In the APEX study, patients hospitalized for acute medical illness, were randomly assigned to 2 regimens. One group received subcutaneous placebo ‘enoxaparin’ for 10±4 days, plus oral betrixaban (160 mg loading dose, followed by 80 mg once daily) for 35 to 42 days. Patients having severe renal impairment or those receiving P-glycoprotein inhibitors received half dose betrixaban (80 mg loading dose, followed by 40 mg once daily). The other group received subcutaneous enoxaparin (40 mg once daily for 10±4 days) plus oral placebo ‘betrixaban’ for 35 to 42 days.37 Patients with severe renal insufficiency randomized to enoxaparin received 20 mg instead of 40 mg daily. Paul P. Dobesh, PharmD, explained that the APEX study design was informed by previous studies and focused on defining acute medically ill patients at high-risk for experiencing VTE events, who would most likely benefit from extended prophylaxis. The stakeholders also noted that APEX was designed specifically for extended prophylaxis in this patient population.

Stakeholders were encouraged by the availability of an agent that can be administered over a longer time. However, they acknowledged that the issue of post-discharge risk and extended-duration therapy has yet to be addressed, and that VTE prophylaxis of any kind remains underutilized.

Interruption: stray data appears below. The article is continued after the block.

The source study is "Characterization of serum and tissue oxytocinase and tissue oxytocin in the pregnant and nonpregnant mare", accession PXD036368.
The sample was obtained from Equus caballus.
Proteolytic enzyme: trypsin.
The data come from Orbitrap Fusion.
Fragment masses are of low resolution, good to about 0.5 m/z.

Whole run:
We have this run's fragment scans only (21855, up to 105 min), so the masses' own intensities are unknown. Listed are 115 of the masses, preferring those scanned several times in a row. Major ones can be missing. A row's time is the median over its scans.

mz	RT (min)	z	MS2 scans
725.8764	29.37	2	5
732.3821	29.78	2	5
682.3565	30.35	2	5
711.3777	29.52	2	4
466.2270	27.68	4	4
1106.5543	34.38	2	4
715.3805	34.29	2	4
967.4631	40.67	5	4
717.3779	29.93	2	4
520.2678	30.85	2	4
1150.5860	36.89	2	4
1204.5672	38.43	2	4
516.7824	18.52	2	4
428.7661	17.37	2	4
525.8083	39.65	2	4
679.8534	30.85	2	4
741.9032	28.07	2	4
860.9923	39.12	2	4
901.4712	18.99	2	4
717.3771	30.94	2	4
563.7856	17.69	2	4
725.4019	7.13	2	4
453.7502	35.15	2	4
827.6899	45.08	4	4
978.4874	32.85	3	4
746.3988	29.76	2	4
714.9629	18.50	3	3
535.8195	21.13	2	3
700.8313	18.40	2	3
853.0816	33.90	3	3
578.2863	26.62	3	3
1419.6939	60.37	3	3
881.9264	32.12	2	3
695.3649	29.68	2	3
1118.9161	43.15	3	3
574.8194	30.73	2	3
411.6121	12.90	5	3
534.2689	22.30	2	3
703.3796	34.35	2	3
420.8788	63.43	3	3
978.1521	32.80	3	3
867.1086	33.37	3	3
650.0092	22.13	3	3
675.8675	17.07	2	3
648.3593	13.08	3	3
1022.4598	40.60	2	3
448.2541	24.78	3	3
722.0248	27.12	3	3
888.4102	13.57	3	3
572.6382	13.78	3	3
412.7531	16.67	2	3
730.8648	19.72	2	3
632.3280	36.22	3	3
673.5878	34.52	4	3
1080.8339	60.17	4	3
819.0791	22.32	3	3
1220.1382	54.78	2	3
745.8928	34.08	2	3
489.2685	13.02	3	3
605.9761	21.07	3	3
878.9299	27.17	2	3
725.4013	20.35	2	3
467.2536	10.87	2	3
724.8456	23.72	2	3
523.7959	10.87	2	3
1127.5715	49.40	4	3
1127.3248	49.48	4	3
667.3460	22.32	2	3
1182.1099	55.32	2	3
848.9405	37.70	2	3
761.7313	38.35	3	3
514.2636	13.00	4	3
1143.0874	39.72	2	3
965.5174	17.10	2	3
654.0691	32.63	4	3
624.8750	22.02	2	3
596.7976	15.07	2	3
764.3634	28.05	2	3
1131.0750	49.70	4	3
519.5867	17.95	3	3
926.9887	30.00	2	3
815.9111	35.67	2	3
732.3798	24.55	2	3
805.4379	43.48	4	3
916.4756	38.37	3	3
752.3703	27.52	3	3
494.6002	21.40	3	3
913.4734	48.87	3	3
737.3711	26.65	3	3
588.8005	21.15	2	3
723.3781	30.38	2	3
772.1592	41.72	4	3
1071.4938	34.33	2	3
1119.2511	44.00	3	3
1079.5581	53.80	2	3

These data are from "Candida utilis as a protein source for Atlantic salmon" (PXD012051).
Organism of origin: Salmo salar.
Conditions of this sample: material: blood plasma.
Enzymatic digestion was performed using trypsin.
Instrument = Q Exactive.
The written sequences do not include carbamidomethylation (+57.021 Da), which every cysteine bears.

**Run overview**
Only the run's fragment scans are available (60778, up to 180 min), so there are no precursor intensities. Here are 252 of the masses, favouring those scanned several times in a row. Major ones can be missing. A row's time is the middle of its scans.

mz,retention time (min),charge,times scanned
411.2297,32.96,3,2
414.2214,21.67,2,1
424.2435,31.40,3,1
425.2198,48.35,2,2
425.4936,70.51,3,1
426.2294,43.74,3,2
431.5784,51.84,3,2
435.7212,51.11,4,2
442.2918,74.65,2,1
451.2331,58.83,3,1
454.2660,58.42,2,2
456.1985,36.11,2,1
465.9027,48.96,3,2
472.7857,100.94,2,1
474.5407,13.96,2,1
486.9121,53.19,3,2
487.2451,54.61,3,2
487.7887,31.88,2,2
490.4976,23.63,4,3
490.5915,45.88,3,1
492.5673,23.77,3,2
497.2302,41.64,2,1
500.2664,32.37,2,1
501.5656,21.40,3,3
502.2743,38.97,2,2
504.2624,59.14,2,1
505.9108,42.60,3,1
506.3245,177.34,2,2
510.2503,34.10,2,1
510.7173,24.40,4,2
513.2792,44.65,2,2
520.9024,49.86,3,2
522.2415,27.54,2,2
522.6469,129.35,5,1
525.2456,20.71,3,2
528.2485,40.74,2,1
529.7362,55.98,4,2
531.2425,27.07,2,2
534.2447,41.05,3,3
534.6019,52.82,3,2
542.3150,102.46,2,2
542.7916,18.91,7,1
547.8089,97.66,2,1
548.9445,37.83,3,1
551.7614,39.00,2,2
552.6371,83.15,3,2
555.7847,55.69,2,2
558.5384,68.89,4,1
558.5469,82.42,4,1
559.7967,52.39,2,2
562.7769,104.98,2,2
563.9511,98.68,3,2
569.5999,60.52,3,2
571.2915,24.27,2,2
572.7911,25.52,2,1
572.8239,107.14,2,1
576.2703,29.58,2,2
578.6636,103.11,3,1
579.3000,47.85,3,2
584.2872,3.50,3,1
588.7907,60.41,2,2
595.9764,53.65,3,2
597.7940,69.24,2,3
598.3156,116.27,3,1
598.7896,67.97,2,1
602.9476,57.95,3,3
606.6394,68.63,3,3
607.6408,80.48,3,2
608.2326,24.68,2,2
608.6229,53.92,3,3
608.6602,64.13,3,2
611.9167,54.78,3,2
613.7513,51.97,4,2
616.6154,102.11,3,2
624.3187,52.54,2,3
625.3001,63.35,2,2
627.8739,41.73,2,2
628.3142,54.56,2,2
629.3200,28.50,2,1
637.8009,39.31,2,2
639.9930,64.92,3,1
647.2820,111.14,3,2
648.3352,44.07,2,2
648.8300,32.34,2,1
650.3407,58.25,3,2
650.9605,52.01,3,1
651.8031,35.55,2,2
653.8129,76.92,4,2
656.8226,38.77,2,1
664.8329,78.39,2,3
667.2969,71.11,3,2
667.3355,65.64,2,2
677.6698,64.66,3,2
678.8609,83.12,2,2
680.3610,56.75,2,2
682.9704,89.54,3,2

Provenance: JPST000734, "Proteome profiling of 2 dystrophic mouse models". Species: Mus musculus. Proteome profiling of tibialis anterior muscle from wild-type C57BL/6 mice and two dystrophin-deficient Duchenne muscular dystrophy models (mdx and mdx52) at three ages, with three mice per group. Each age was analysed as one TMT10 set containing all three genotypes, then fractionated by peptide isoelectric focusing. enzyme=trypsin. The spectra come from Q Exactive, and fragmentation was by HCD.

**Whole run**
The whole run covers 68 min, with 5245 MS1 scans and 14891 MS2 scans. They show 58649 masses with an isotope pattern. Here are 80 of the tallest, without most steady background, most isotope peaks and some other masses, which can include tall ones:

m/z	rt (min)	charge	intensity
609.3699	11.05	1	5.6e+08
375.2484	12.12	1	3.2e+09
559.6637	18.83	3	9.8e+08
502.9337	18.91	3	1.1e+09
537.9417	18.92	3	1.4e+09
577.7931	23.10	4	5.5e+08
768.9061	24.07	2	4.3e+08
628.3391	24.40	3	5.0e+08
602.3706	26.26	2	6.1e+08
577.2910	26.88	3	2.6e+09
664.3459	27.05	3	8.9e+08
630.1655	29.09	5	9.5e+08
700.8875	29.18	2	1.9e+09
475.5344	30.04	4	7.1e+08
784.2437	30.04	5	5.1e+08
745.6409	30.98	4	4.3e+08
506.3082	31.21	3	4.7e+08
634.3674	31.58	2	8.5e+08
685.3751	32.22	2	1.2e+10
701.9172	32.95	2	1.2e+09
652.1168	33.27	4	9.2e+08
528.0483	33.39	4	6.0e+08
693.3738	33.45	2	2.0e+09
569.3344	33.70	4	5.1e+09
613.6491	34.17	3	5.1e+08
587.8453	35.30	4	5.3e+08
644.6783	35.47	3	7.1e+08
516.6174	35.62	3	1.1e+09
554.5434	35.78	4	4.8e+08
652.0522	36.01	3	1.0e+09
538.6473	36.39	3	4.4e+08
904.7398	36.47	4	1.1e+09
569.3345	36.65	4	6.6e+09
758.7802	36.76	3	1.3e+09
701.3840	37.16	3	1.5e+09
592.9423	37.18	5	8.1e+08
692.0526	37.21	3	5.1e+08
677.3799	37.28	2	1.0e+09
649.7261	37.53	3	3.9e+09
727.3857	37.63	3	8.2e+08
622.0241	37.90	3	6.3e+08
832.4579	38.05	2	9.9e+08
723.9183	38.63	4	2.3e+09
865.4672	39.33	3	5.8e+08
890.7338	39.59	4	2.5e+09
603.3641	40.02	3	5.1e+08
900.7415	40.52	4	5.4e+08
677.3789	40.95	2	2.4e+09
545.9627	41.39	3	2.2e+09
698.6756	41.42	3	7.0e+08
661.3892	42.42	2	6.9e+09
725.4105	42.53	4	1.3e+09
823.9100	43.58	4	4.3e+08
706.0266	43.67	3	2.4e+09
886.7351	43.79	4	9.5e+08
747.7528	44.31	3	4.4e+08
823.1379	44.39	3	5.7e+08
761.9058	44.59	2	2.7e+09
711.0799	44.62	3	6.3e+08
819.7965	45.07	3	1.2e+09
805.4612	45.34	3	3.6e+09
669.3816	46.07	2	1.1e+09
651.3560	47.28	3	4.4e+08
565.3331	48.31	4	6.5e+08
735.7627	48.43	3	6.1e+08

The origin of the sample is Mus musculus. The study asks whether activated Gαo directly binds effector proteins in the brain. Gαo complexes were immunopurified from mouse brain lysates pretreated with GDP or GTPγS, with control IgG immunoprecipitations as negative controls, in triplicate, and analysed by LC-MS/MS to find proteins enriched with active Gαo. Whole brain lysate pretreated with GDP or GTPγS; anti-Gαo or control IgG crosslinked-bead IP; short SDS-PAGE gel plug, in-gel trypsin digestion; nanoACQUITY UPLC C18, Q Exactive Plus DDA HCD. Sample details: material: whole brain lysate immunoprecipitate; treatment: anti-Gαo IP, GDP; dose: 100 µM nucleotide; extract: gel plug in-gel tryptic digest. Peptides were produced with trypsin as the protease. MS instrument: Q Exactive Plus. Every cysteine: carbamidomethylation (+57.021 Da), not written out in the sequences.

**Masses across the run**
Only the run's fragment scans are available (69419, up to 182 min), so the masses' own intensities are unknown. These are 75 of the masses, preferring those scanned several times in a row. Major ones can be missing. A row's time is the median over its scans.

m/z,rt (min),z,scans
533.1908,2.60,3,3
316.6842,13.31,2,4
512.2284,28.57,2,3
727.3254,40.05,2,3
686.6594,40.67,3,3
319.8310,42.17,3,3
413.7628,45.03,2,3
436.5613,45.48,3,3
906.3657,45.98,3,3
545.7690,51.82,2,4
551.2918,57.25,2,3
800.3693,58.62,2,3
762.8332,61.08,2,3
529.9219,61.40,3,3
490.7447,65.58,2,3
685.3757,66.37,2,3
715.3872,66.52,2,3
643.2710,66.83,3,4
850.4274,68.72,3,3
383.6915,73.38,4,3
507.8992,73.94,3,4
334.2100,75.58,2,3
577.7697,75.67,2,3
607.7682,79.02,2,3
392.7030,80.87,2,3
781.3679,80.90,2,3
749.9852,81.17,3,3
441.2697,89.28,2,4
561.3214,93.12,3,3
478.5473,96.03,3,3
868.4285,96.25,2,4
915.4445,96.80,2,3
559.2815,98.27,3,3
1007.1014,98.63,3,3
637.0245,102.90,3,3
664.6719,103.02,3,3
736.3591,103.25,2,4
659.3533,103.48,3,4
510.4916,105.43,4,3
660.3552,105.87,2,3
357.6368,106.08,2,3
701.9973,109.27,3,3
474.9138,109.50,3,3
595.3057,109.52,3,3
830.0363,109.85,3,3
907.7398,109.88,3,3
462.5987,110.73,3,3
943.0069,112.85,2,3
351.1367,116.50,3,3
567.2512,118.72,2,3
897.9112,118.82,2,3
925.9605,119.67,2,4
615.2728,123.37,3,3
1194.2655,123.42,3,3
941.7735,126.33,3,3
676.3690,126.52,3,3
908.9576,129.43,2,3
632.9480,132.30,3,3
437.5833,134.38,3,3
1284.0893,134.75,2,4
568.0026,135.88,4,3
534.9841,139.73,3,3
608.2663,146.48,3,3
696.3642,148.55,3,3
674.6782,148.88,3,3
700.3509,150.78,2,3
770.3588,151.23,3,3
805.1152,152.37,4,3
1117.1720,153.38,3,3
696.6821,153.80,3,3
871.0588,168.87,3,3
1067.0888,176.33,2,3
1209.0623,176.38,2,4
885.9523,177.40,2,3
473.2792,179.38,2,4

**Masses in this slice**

See the second article in this publication (page S475) for extensive analysis of the APEX trial and the role of betrixaban in the VTE prophylaxis landscape.

Treatment Guidelines for Prophylaxis

Many thromboembolic disease guidelines from major medical organizations are available:
  • American College of Cardiology
  • American Heart Association
  • American Academy of Neurology
  • American College of Chest Physicians (ACCP)
  • North American Spine Society